and that can be served up for specific tasks as need arrives.
o Utility Computing - Aform of cloud computing where a firm develops its own
software, and then runs it over the Internet on a service provider’s computers.
o Hardware cloud computing services replace hardware that a firm might
o Estimated to be a thirty-six-billion-dollar industry, cloud computing is reshaping
software, hardware, and service markets, and is impacting competitive dynamics
The Software Cloud: Why Buy When You Can Rent?
o SaaS firms may offer their clients several benefits including the following: PROS:
lower costs by eliminating or reducing software, hardware, maintenance,
and staff expenses
financial risk mitigation since start-up costs are so low
potentially faster deployment times compared with installed packaged
software or systems developed in-house
costs that are a variable operating expense rather than a large, fixed capital
scalable systems that make it easier for firms to ramp up during periods of
unexpectedly high system use
higher quality and service levels through instantly available upgrades,
vendor scale economies, and expertise gained across its entire client base
remote access and availability—most SaaS offerings are accessed through
any Web browser, and often even by phone or other mobile device
o Vendors of SaaS products benefit from the following:PROS
limiting development to a single platform, instead of having to create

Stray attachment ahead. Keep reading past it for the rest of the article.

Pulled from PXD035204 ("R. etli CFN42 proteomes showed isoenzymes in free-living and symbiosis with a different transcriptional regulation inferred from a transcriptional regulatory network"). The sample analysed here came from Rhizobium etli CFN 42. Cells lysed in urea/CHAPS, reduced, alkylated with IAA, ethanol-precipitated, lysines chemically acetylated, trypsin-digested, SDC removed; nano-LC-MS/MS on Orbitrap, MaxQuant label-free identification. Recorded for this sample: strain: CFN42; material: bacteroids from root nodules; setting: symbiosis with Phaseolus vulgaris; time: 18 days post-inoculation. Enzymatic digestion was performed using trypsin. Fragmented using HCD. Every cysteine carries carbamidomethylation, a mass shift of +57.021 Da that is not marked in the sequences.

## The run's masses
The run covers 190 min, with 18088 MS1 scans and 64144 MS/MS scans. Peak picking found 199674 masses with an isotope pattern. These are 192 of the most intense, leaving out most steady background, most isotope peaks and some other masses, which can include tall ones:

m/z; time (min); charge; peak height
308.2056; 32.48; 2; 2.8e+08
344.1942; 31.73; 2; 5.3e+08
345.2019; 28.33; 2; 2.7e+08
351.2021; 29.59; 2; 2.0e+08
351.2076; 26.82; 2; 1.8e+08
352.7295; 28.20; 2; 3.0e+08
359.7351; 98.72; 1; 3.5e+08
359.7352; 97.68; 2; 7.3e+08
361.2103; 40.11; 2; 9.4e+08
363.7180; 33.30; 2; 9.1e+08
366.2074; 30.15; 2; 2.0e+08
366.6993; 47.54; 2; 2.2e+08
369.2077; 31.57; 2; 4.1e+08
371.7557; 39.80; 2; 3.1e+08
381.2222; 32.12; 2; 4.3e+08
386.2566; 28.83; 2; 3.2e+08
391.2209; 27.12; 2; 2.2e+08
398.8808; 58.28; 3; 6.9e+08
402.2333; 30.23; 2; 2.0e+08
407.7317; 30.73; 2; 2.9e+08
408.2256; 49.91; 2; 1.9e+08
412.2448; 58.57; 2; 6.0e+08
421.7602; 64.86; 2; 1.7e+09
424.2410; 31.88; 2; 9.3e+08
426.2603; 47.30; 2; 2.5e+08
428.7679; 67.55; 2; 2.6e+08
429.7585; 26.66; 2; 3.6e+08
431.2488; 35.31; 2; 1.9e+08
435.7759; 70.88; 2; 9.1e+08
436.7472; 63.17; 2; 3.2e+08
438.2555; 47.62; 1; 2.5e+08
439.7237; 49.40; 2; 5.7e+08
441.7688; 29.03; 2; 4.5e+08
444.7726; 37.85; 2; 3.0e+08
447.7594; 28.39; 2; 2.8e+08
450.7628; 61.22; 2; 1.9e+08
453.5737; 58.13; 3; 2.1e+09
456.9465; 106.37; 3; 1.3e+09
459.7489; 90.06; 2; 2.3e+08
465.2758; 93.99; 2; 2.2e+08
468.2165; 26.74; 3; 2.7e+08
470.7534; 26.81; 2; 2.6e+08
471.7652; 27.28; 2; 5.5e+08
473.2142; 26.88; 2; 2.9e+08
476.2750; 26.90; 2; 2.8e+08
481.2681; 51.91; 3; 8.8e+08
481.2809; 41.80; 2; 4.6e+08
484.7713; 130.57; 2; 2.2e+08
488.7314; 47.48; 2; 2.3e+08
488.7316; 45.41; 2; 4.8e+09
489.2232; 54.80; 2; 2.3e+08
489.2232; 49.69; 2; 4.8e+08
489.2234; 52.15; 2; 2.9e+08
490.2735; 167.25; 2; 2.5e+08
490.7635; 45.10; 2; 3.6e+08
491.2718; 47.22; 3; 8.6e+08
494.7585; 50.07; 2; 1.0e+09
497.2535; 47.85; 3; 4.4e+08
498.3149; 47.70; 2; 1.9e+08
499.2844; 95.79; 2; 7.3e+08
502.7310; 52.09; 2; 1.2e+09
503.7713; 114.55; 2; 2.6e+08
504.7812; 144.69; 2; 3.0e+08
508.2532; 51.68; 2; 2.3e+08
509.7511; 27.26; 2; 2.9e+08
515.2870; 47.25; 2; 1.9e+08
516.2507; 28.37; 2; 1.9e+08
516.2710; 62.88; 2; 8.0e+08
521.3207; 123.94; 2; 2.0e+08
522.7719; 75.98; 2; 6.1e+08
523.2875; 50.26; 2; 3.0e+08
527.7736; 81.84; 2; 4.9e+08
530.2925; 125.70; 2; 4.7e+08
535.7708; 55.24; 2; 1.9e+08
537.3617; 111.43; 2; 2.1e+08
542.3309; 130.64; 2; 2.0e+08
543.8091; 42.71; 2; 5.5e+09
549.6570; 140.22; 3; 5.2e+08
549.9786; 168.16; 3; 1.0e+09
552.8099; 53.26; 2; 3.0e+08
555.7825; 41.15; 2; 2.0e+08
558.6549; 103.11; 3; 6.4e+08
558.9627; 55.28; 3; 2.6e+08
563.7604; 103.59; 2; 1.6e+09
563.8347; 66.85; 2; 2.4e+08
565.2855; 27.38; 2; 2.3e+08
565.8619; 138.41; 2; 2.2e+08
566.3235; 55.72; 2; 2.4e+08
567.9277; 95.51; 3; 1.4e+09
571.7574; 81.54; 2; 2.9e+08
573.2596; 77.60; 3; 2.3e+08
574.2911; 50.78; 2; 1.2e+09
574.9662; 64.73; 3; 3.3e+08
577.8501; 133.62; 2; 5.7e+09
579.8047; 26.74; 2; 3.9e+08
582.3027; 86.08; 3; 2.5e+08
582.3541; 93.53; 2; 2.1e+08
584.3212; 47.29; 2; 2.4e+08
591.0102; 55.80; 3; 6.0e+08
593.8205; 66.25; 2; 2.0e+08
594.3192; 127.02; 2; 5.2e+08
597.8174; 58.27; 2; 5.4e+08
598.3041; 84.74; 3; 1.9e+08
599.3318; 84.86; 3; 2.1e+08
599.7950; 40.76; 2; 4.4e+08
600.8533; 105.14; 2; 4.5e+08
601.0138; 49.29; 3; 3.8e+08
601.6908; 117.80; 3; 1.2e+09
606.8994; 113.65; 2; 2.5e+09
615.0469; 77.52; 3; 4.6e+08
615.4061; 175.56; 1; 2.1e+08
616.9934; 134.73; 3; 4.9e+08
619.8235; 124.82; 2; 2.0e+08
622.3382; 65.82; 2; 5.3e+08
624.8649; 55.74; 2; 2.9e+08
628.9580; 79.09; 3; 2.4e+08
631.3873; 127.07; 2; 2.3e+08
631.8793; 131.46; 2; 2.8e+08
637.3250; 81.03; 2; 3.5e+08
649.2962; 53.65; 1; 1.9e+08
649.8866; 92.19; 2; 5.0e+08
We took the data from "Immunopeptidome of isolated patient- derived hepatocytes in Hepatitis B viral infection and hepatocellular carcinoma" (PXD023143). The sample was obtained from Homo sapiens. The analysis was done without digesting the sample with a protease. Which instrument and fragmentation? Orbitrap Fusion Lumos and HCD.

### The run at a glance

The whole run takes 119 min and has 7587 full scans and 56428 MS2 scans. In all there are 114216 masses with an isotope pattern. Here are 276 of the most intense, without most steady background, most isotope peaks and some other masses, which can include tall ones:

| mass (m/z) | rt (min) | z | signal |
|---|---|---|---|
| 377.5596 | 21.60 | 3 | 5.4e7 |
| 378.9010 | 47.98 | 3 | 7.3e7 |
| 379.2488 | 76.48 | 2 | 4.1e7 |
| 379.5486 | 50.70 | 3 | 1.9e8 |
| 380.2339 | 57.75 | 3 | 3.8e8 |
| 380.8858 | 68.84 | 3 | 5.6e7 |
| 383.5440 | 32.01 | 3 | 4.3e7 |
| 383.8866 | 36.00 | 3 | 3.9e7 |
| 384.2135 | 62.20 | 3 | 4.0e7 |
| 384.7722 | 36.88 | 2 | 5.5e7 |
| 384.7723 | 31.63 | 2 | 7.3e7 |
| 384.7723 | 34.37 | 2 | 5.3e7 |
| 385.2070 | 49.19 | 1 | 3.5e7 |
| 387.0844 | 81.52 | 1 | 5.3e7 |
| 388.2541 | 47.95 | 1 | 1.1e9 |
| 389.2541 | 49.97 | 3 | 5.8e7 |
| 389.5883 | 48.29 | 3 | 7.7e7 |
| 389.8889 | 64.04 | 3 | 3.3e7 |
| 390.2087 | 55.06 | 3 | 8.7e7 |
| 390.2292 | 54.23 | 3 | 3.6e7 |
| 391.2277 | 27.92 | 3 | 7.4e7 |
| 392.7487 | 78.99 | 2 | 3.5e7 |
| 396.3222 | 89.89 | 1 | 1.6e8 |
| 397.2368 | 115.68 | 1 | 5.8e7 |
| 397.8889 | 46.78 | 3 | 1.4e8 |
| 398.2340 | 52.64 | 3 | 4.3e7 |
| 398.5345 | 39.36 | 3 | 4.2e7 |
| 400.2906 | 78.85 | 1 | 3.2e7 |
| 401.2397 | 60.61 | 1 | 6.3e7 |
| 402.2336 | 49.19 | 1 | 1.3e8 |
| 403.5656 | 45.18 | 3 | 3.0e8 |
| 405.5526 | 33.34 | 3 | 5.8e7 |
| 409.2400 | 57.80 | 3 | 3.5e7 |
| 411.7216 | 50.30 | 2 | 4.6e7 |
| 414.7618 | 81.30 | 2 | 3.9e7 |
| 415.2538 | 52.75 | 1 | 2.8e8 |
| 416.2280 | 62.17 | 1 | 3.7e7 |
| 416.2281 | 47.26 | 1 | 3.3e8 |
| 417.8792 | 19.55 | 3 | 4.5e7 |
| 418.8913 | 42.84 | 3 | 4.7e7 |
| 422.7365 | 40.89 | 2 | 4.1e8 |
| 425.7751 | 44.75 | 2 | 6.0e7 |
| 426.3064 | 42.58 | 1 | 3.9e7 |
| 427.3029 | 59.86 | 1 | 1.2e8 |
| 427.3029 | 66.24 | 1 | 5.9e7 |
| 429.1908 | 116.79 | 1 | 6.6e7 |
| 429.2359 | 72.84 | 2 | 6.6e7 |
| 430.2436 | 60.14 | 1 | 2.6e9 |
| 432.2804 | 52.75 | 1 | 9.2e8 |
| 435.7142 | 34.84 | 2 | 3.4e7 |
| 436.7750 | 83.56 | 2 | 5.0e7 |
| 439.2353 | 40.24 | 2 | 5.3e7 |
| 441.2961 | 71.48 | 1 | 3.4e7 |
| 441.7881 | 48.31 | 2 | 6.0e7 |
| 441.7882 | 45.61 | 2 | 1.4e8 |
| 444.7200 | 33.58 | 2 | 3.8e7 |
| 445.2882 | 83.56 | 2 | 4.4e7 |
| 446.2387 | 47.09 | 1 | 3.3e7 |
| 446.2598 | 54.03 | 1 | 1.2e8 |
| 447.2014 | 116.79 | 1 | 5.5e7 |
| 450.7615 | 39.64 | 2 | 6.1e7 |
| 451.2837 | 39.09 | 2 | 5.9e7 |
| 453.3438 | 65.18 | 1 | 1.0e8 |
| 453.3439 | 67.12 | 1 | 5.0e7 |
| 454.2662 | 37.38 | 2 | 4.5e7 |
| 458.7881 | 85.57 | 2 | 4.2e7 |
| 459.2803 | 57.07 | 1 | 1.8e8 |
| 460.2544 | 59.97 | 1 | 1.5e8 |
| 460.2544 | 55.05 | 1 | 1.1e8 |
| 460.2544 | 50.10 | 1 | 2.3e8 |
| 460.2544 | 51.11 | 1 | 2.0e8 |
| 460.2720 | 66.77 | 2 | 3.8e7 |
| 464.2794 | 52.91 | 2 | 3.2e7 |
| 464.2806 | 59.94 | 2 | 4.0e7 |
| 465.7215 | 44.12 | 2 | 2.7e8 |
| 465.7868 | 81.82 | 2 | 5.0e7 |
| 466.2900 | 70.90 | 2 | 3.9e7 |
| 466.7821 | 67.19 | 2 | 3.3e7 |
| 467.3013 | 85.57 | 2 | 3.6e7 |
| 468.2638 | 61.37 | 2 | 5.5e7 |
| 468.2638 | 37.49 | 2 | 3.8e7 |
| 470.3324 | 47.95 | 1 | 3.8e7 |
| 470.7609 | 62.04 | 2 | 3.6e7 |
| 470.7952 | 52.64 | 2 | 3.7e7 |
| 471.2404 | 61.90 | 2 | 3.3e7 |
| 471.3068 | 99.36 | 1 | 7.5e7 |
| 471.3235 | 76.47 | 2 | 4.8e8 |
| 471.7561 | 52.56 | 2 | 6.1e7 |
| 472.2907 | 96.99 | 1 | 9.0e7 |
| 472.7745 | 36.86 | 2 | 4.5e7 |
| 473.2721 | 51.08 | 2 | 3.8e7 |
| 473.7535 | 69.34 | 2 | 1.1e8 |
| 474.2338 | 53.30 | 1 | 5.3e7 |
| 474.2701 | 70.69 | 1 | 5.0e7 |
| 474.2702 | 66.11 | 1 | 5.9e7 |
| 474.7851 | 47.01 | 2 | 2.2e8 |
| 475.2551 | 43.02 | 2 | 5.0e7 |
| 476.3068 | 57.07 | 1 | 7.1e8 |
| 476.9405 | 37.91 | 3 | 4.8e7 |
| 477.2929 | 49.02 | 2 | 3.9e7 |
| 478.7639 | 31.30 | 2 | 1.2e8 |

versions for different operating systems
tighter feedback loop with clients, helping fuel innovation and
responsiveness ability to instantly deploy bug fixes and product enhancements to all users
lower distribution costs
accessibility to anyone with an Internet connection
greatly reduced risk of software piracy
SaaS (and the other forms of cloud computing) are also thought to be
better for the environment, since cloud firms more efficiently pool
resources and often host their technologies in warehouses designed for
cooling and energy efficiency.
SaaS: Not without Risks
o The risks associated with SaaS include the following: CONS
dependence on a single vendor.
concern about the long-term viability of partner firms.
users may be forced to migrate to new versions—possibly incurring
unforeseen training costs and shifts in operating procedures.
reliance on a network connection—which may be slower, less stable, and
data asset stored off-site—with the potential for security and legal
limited configuration, customization, and system integration options
compared to packaged software or alternatives developed in-house.
the user interface of Web-based software is often less sophisticated and
lacks the richness of most desktop alternatives.